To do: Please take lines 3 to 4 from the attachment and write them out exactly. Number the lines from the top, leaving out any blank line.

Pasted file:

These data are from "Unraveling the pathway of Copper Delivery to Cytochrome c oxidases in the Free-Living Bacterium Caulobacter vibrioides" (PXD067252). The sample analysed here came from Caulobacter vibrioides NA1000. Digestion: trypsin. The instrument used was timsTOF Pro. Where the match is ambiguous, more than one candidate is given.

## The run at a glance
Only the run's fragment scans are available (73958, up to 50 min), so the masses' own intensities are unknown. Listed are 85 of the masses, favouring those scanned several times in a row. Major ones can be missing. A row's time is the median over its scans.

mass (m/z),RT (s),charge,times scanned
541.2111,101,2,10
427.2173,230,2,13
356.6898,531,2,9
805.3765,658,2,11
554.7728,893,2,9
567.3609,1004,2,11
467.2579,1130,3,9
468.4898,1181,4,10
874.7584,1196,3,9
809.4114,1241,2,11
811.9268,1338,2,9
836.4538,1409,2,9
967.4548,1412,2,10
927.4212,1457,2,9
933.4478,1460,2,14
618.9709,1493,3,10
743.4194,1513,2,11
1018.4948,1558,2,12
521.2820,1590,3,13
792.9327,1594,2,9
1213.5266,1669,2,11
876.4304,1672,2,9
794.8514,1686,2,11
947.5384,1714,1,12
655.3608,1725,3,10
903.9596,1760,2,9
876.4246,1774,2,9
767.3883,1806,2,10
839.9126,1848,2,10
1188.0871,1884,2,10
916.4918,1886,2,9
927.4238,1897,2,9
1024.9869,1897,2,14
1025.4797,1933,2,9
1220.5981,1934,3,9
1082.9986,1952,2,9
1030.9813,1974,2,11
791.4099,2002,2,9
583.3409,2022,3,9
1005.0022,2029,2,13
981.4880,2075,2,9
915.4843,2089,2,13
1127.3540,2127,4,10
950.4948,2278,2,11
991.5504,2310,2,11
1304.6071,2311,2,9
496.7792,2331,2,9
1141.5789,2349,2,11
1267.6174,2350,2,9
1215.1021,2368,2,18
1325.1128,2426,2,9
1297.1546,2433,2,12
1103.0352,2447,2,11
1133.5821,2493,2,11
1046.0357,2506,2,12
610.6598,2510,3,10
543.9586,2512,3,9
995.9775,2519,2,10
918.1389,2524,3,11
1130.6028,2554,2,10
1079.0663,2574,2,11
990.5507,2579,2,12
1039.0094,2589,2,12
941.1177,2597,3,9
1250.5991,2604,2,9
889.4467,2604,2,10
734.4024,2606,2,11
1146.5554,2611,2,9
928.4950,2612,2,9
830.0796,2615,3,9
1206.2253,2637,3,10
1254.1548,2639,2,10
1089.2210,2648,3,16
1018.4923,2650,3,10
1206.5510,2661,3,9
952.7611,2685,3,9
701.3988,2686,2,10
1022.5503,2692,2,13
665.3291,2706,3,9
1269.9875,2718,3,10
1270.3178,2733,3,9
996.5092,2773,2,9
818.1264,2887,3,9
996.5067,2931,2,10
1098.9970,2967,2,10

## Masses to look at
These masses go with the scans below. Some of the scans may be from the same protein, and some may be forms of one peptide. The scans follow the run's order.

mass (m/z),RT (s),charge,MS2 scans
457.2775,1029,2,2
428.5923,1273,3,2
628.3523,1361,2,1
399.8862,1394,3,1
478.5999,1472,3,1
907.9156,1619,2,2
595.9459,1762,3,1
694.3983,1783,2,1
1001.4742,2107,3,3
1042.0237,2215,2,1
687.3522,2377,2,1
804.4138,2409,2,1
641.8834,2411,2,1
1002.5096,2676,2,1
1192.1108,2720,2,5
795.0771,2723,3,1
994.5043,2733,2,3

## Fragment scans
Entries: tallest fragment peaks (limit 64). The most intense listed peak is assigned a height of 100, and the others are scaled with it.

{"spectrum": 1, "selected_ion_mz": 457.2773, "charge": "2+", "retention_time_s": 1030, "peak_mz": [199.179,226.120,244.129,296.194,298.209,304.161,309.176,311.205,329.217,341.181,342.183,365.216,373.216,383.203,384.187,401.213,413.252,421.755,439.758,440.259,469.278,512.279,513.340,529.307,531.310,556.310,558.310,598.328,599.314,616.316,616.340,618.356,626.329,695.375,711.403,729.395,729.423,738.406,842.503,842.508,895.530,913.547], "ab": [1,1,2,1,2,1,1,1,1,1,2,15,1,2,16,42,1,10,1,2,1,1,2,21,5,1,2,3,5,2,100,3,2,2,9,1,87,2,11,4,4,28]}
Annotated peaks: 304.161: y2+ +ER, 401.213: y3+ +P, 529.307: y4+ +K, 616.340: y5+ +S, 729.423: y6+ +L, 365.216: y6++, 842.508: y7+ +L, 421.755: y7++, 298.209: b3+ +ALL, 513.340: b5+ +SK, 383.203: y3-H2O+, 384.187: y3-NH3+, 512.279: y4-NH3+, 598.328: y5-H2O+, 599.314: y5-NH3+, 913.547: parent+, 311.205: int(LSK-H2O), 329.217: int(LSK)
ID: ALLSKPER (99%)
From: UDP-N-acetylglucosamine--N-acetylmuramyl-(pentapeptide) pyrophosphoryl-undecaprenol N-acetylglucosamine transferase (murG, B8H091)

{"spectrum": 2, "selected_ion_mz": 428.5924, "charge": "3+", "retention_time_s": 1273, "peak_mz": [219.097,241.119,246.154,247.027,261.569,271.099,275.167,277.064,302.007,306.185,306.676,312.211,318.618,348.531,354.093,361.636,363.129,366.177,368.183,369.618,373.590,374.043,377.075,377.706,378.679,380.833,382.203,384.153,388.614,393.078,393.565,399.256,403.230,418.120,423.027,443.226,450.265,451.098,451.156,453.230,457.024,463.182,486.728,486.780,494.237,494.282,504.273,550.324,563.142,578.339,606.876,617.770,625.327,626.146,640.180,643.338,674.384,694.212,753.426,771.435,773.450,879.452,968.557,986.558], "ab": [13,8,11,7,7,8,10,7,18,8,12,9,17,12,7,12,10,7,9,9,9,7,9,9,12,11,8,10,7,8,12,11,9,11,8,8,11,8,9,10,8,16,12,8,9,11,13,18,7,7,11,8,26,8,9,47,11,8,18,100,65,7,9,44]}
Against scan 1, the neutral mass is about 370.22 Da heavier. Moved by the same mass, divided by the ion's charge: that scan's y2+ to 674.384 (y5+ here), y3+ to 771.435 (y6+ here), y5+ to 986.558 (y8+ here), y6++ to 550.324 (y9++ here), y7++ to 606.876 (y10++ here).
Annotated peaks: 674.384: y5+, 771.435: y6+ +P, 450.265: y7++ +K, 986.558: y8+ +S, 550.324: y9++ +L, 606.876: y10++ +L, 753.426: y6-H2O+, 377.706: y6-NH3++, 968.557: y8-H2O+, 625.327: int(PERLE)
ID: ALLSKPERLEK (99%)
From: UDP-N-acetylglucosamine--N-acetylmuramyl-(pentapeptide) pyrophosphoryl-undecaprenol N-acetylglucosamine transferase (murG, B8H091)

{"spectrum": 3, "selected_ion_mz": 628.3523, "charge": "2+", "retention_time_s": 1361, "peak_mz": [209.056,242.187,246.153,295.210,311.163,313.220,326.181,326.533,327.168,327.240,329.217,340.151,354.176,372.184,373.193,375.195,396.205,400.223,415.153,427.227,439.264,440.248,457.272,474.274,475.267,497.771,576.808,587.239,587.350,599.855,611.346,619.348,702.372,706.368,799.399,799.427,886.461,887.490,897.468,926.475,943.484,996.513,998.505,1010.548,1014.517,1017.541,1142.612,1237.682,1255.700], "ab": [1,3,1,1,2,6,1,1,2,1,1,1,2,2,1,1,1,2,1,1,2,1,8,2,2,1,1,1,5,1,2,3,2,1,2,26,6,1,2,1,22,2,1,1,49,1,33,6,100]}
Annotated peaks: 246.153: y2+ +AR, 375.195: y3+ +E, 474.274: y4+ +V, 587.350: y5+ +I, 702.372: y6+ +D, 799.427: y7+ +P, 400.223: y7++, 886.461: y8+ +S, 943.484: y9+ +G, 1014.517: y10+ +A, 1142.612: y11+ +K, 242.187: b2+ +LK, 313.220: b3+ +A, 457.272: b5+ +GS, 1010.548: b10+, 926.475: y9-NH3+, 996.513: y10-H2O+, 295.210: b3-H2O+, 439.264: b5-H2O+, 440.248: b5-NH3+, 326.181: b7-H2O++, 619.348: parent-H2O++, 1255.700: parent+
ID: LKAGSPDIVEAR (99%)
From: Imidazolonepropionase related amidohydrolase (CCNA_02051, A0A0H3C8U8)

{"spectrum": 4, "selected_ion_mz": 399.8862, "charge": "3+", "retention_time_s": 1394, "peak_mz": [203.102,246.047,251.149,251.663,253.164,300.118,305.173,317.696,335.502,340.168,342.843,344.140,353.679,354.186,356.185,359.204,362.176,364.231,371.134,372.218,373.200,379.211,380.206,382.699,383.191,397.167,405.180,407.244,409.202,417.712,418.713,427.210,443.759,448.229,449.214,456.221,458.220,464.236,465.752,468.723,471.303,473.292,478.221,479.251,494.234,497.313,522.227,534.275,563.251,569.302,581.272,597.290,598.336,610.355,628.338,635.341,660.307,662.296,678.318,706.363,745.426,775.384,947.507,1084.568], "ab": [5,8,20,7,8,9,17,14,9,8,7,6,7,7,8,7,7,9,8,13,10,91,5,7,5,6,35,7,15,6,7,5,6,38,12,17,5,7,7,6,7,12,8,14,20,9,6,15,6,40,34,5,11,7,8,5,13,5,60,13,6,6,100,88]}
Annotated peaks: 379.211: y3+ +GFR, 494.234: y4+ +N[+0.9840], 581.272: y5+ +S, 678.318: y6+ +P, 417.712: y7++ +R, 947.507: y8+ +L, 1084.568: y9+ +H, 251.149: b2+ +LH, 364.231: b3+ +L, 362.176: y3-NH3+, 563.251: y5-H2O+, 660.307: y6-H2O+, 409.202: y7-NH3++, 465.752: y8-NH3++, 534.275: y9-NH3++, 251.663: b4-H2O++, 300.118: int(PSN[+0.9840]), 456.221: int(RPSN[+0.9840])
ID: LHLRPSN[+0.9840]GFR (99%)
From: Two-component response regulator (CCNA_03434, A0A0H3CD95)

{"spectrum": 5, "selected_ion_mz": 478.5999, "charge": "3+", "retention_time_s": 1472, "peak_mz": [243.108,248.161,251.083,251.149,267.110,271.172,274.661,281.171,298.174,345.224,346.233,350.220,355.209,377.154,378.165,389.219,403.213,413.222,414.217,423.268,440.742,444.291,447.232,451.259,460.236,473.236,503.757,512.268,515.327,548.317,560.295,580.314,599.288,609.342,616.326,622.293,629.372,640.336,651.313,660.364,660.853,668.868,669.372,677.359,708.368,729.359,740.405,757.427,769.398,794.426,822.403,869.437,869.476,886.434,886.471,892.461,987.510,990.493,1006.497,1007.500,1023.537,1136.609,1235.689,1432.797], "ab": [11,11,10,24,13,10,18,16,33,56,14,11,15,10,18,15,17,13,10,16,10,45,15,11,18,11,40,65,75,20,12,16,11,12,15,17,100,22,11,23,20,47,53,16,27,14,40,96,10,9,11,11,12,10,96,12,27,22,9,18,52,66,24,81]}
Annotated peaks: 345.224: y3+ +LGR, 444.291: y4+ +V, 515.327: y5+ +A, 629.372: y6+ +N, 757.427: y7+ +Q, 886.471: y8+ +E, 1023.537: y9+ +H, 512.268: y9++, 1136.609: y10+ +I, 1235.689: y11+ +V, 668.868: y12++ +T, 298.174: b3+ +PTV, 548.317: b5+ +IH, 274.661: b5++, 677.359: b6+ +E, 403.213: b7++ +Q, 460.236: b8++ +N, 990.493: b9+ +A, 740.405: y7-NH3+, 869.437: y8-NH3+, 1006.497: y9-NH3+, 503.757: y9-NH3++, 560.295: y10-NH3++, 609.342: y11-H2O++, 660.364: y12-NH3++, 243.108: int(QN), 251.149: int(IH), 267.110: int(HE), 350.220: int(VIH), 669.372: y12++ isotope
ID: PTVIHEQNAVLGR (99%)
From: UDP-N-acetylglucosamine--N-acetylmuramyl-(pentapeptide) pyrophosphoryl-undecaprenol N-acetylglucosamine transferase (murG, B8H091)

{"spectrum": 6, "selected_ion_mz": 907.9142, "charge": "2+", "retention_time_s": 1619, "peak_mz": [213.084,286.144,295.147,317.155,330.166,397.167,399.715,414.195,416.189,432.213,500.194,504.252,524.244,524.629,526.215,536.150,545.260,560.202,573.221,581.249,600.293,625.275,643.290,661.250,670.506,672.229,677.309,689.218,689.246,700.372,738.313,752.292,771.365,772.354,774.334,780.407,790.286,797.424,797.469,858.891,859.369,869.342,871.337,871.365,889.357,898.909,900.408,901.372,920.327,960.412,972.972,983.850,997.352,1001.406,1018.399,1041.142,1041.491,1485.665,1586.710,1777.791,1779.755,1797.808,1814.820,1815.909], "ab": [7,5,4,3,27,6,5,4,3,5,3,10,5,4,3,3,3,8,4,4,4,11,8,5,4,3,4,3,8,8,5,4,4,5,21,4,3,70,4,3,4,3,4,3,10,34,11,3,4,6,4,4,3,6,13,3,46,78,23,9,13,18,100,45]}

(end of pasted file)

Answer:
Only the run's fragment scans are available (73958, up to 50 min), so the masses' own intensities are unknown. Listed are 85 of the masses, favouring those scanned several times in a row. Major ones can be missing. A row's time is the median over its scans.

mass (m/z),RT (s),charge,times scanned